Tuesday, May 3, 2011

The chicken detective

When we first got out chicks they looked like this (and you can see how Dwight was rather pecked up by other chicks, her wing looks sticky because I put some homemade salve on it).


Right now, the girls are growing their feathers. There are lots of red-brown with white bits on them. It's kind of weird how the feathers grow in strips down their necks on the sides and the middle of their backs. They love being outside and practicing their chicken moves (pecking, scratching, dust baths). Chickens really like to play "keep away" it seems. Erin and I laughed hysterically when they were playing with a feather a week ago and today they were doing it with a piece of corn they found from the bird feeder. (Our pair of cardinals seem really confused by the chickens. The way they look at me they seem to be asking, "Why are they in an ark?") We let them play outside for over an hour - with constant supervision, not only human but canine and feline watchers were ever present as well.

This has to be Ruby with her brave self coming right up to the edge like that! Erin, who knew all the chickens on sight, is now also having a difficult time telling them apart. Maximus and Puff are still the smallest but which is which?


I like how some chicks have redder feathers than others (that may provide a much needed identity clue)!





According to the giant bin next to the chicks when we bought them, the sign said Red Sex-linked traits. There you go. After a little chicken research I now know exactly what that means. I'm thinking our pullets have a good chance of growing into this. Not bad!

Sunday, May 1, 2011

Busy week

It's been pretty busy around here this past week. On Tuesday there was an almost hour long drive to Wake Forest to get my Top Bar Beehive (TBH for short). Richard, Mollie, Erin, and I headed out so we would arrive around sunset when those worker bees would be stopping to rest for the night. The guy we got the hive from also had chickens in a chicken ark in the yard (two Ameraucanas and I forget the other kind) which was also a big hit with us.

After it was late enough and most of the bees were in the hive, Ken (bee guy) put a piece of screen in their entrance and the hive was hustled into the minivan for transport. There were a few that didn't make it back to the hive in time, but he had two others in his yard, so I'm hoping they've been assimilated by now.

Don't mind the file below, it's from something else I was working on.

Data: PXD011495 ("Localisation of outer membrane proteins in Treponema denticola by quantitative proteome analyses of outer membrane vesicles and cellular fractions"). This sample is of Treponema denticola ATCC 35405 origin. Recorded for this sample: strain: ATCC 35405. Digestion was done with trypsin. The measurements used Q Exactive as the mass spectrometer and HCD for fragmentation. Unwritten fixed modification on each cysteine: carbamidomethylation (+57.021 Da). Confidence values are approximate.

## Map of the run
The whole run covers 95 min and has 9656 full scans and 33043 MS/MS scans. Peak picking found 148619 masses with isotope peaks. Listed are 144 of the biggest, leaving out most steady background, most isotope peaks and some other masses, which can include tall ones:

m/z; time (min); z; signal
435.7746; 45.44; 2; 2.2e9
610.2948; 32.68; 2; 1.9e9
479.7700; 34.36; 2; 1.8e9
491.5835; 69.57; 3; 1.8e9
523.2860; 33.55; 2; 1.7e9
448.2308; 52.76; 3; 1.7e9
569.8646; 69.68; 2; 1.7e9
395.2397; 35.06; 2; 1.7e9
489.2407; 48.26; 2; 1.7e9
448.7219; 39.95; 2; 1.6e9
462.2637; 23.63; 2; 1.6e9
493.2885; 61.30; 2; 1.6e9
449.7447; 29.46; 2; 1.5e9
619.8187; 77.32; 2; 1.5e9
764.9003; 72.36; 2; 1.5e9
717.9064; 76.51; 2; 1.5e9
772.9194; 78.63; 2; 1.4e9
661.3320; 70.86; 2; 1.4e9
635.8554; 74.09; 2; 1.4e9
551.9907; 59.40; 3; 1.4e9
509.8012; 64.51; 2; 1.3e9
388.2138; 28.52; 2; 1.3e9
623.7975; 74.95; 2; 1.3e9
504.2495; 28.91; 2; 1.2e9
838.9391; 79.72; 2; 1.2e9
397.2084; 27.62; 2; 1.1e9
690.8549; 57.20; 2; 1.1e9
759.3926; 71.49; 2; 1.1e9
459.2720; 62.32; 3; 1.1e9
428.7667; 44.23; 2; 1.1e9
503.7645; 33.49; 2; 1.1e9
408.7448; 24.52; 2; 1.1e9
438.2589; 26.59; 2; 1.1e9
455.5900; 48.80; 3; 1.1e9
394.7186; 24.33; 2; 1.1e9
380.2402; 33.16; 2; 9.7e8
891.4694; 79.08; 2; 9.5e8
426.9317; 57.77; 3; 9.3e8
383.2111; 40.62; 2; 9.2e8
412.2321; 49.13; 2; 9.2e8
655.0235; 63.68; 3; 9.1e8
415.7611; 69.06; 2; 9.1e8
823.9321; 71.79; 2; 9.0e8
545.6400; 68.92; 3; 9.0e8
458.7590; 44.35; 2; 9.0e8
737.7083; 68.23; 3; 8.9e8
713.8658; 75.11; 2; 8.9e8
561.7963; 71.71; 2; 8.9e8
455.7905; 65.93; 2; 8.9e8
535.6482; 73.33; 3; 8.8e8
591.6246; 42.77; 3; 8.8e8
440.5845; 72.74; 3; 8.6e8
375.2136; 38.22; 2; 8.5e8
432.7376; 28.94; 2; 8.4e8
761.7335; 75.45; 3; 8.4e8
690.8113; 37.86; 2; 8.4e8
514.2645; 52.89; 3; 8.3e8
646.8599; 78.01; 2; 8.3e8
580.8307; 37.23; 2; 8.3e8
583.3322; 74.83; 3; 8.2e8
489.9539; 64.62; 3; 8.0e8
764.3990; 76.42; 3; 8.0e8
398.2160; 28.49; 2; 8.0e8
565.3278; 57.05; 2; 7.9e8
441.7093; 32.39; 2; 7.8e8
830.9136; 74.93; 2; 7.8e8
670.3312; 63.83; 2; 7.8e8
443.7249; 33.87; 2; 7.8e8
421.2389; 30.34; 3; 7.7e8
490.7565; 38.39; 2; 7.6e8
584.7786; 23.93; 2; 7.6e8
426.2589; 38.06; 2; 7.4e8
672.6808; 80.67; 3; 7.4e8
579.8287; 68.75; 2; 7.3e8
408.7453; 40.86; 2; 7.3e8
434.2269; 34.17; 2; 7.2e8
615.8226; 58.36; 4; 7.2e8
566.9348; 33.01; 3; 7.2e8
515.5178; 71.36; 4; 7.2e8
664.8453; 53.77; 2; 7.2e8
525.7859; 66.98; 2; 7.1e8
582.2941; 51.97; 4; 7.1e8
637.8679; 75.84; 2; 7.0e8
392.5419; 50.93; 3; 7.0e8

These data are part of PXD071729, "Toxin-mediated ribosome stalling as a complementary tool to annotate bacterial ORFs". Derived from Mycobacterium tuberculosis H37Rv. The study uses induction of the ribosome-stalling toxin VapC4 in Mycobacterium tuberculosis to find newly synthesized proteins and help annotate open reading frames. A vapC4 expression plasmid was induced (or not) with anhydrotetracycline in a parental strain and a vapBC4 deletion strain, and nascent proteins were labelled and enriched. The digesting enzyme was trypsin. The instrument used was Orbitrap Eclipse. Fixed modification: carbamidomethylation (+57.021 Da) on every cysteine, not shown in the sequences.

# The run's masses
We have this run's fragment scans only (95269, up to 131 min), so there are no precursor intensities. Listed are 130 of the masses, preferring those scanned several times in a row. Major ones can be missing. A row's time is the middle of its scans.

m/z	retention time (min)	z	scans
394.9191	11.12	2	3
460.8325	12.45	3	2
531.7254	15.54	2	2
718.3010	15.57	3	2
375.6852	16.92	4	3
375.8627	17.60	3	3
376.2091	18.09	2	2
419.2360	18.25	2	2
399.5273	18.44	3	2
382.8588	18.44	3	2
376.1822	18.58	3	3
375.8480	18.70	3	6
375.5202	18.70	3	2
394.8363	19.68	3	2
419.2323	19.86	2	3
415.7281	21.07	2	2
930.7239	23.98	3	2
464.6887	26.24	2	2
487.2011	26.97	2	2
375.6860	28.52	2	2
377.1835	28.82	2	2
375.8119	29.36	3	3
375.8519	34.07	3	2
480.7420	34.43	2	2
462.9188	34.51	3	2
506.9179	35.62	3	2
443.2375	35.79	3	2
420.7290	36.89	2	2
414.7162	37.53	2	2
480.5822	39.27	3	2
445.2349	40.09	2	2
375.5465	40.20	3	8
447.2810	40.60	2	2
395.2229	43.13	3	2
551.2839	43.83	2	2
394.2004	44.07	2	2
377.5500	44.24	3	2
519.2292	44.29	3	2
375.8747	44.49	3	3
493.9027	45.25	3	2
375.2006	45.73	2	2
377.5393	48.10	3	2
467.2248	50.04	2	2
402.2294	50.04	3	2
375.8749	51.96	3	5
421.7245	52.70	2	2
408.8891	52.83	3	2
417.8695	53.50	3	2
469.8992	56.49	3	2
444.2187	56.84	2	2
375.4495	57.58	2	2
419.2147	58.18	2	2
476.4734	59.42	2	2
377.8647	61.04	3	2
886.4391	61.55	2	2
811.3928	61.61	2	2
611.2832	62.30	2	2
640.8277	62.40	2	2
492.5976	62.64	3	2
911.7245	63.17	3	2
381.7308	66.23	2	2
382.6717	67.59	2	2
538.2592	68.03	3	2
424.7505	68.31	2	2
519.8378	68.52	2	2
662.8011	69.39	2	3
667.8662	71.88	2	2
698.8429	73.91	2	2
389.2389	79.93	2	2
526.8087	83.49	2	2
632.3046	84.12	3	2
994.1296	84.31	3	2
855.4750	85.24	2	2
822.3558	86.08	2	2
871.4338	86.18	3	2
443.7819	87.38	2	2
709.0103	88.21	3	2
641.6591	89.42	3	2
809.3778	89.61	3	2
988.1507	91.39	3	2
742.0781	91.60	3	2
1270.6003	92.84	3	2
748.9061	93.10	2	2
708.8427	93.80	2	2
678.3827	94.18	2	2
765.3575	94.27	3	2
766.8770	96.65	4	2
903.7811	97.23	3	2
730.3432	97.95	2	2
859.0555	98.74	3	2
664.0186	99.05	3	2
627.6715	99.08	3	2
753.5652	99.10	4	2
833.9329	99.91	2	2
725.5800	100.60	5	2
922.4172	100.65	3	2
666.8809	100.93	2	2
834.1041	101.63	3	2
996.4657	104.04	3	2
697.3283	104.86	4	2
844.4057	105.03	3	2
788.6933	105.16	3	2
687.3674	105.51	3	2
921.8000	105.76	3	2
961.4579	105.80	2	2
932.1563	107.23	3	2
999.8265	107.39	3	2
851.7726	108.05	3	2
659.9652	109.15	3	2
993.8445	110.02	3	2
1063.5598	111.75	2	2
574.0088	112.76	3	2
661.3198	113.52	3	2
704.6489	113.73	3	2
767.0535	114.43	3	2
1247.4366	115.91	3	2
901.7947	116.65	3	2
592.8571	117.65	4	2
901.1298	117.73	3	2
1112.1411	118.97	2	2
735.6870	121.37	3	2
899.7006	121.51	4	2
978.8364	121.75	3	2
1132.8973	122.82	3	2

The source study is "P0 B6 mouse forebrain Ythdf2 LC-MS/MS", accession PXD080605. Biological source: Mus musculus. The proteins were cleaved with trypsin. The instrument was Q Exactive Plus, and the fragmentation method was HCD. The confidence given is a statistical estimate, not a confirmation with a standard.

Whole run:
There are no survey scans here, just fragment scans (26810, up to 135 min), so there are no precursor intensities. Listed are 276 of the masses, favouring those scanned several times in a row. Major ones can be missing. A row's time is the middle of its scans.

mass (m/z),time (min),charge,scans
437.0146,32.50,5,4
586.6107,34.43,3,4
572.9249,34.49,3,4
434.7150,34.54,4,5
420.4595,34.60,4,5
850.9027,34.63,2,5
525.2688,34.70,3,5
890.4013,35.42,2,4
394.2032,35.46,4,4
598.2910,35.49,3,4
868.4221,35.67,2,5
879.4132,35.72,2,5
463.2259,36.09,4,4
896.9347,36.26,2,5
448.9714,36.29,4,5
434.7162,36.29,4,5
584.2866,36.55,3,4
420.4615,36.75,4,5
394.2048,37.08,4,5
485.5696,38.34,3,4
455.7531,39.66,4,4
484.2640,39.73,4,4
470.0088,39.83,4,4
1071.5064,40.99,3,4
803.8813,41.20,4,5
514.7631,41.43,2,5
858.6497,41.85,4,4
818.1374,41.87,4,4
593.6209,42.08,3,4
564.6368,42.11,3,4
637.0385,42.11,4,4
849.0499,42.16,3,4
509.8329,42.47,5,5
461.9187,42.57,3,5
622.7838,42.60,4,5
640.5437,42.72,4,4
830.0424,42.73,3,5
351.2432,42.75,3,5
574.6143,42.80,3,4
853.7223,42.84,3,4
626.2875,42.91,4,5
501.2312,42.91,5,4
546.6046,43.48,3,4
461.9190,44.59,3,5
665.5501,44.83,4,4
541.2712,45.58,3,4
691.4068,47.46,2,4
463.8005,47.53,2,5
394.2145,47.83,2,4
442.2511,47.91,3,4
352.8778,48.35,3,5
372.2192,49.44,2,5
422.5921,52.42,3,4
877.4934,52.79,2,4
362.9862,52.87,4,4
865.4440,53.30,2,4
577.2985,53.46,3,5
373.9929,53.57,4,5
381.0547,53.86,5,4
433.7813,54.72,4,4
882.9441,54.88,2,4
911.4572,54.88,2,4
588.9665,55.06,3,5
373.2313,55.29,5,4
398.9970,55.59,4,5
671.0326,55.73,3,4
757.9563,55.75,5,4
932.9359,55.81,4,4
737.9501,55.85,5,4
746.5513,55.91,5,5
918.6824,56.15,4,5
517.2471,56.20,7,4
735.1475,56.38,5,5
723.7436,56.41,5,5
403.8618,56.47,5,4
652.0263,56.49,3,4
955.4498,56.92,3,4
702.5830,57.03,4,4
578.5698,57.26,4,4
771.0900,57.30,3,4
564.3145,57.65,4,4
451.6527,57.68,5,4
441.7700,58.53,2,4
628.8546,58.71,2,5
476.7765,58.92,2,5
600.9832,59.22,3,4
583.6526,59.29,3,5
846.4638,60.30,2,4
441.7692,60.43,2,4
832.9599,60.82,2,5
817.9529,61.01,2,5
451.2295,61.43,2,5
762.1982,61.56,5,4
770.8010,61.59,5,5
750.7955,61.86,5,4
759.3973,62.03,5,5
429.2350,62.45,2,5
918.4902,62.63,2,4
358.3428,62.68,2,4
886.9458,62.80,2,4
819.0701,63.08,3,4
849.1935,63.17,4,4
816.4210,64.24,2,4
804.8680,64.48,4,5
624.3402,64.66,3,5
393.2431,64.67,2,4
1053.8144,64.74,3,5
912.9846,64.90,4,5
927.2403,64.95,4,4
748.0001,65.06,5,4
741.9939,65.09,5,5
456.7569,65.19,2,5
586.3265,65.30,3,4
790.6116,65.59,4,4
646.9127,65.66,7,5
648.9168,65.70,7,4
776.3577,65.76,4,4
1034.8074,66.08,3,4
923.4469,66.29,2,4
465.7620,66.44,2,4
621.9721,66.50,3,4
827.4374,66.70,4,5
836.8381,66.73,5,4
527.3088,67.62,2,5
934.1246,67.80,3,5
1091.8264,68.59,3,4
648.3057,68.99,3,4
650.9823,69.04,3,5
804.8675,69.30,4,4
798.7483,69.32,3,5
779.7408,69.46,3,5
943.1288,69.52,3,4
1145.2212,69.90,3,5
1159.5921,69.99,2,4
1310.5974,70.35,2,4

We got back to my house around 9 pm and it was dark so hive set-up was quick. It still needs some leveling work and I'd much rather a wooden stand than cinder blocks, but the chicks got priority this weekend. Here's the hive right now.

top bar hive

Isn't it lovely? Very aesthetically pleasing, sans cinder blocks.

The big work Saturday and today was The Chicken Ark. I found plans online that I liked at Catawba Coops for The Ark of my Chicken Dreams. Last year I wanted chickens and was thinking about building a permanent coop site, but chickens would make short work of that area and I'd like to put their frequent deposits (if you get my meaning) to better use and have less clean up in general. After seeing Ken's ark that he moves around the yard every other day or so, I was hooked on the idea.

Richard and I made a trip to our local giant box home store (hate that, but it couldn't be helped) and got everything on the materials list. The list looked pretty daunting, as did our cart at the check out! Richard has built things - patios, decks, compost bins, etc., but this was the first project that included regular use of a miter saw. How hard could it be? The visuals included in the plans were helpful and we sorted out the different dicey bits. Day one was basic framing, nest boxes, and roost.

richard working eowyn supervising

Today was roof cap, sides, and finishing. I take full credit for the crappy handles. I am a novice with a jigsaw and without a router to take off my edges, I'm afraid "primitive" will have to do. Richard's work, on the other hand, is amazing.

inside the ark

the chicken ark

The only bit left is the drawbridge style ladder for the hens to head up into the roost for the night. I scored a nice piece of wood today and it just needs ladder rungs and an install. This was a project under pressure since the girls are getting their feathers and outgrowing their hutch. I was sweeping up some of their shavings in the kitchen and all this stuff that looked like dandelion fuzz was drifting about and I realized it was all that chick fuzz they were losing. It's everywhere! Once you loose your fuzz you have to be an outdoor pullet.

the girls

This picture was taken late in the day, without the aid of much light and I apologize for that. They got to be outside for most of the construction and seemed only mildly interested in the goings on. I'm keeping an eye on the night time temps and as soon as it's 65 F - they're out!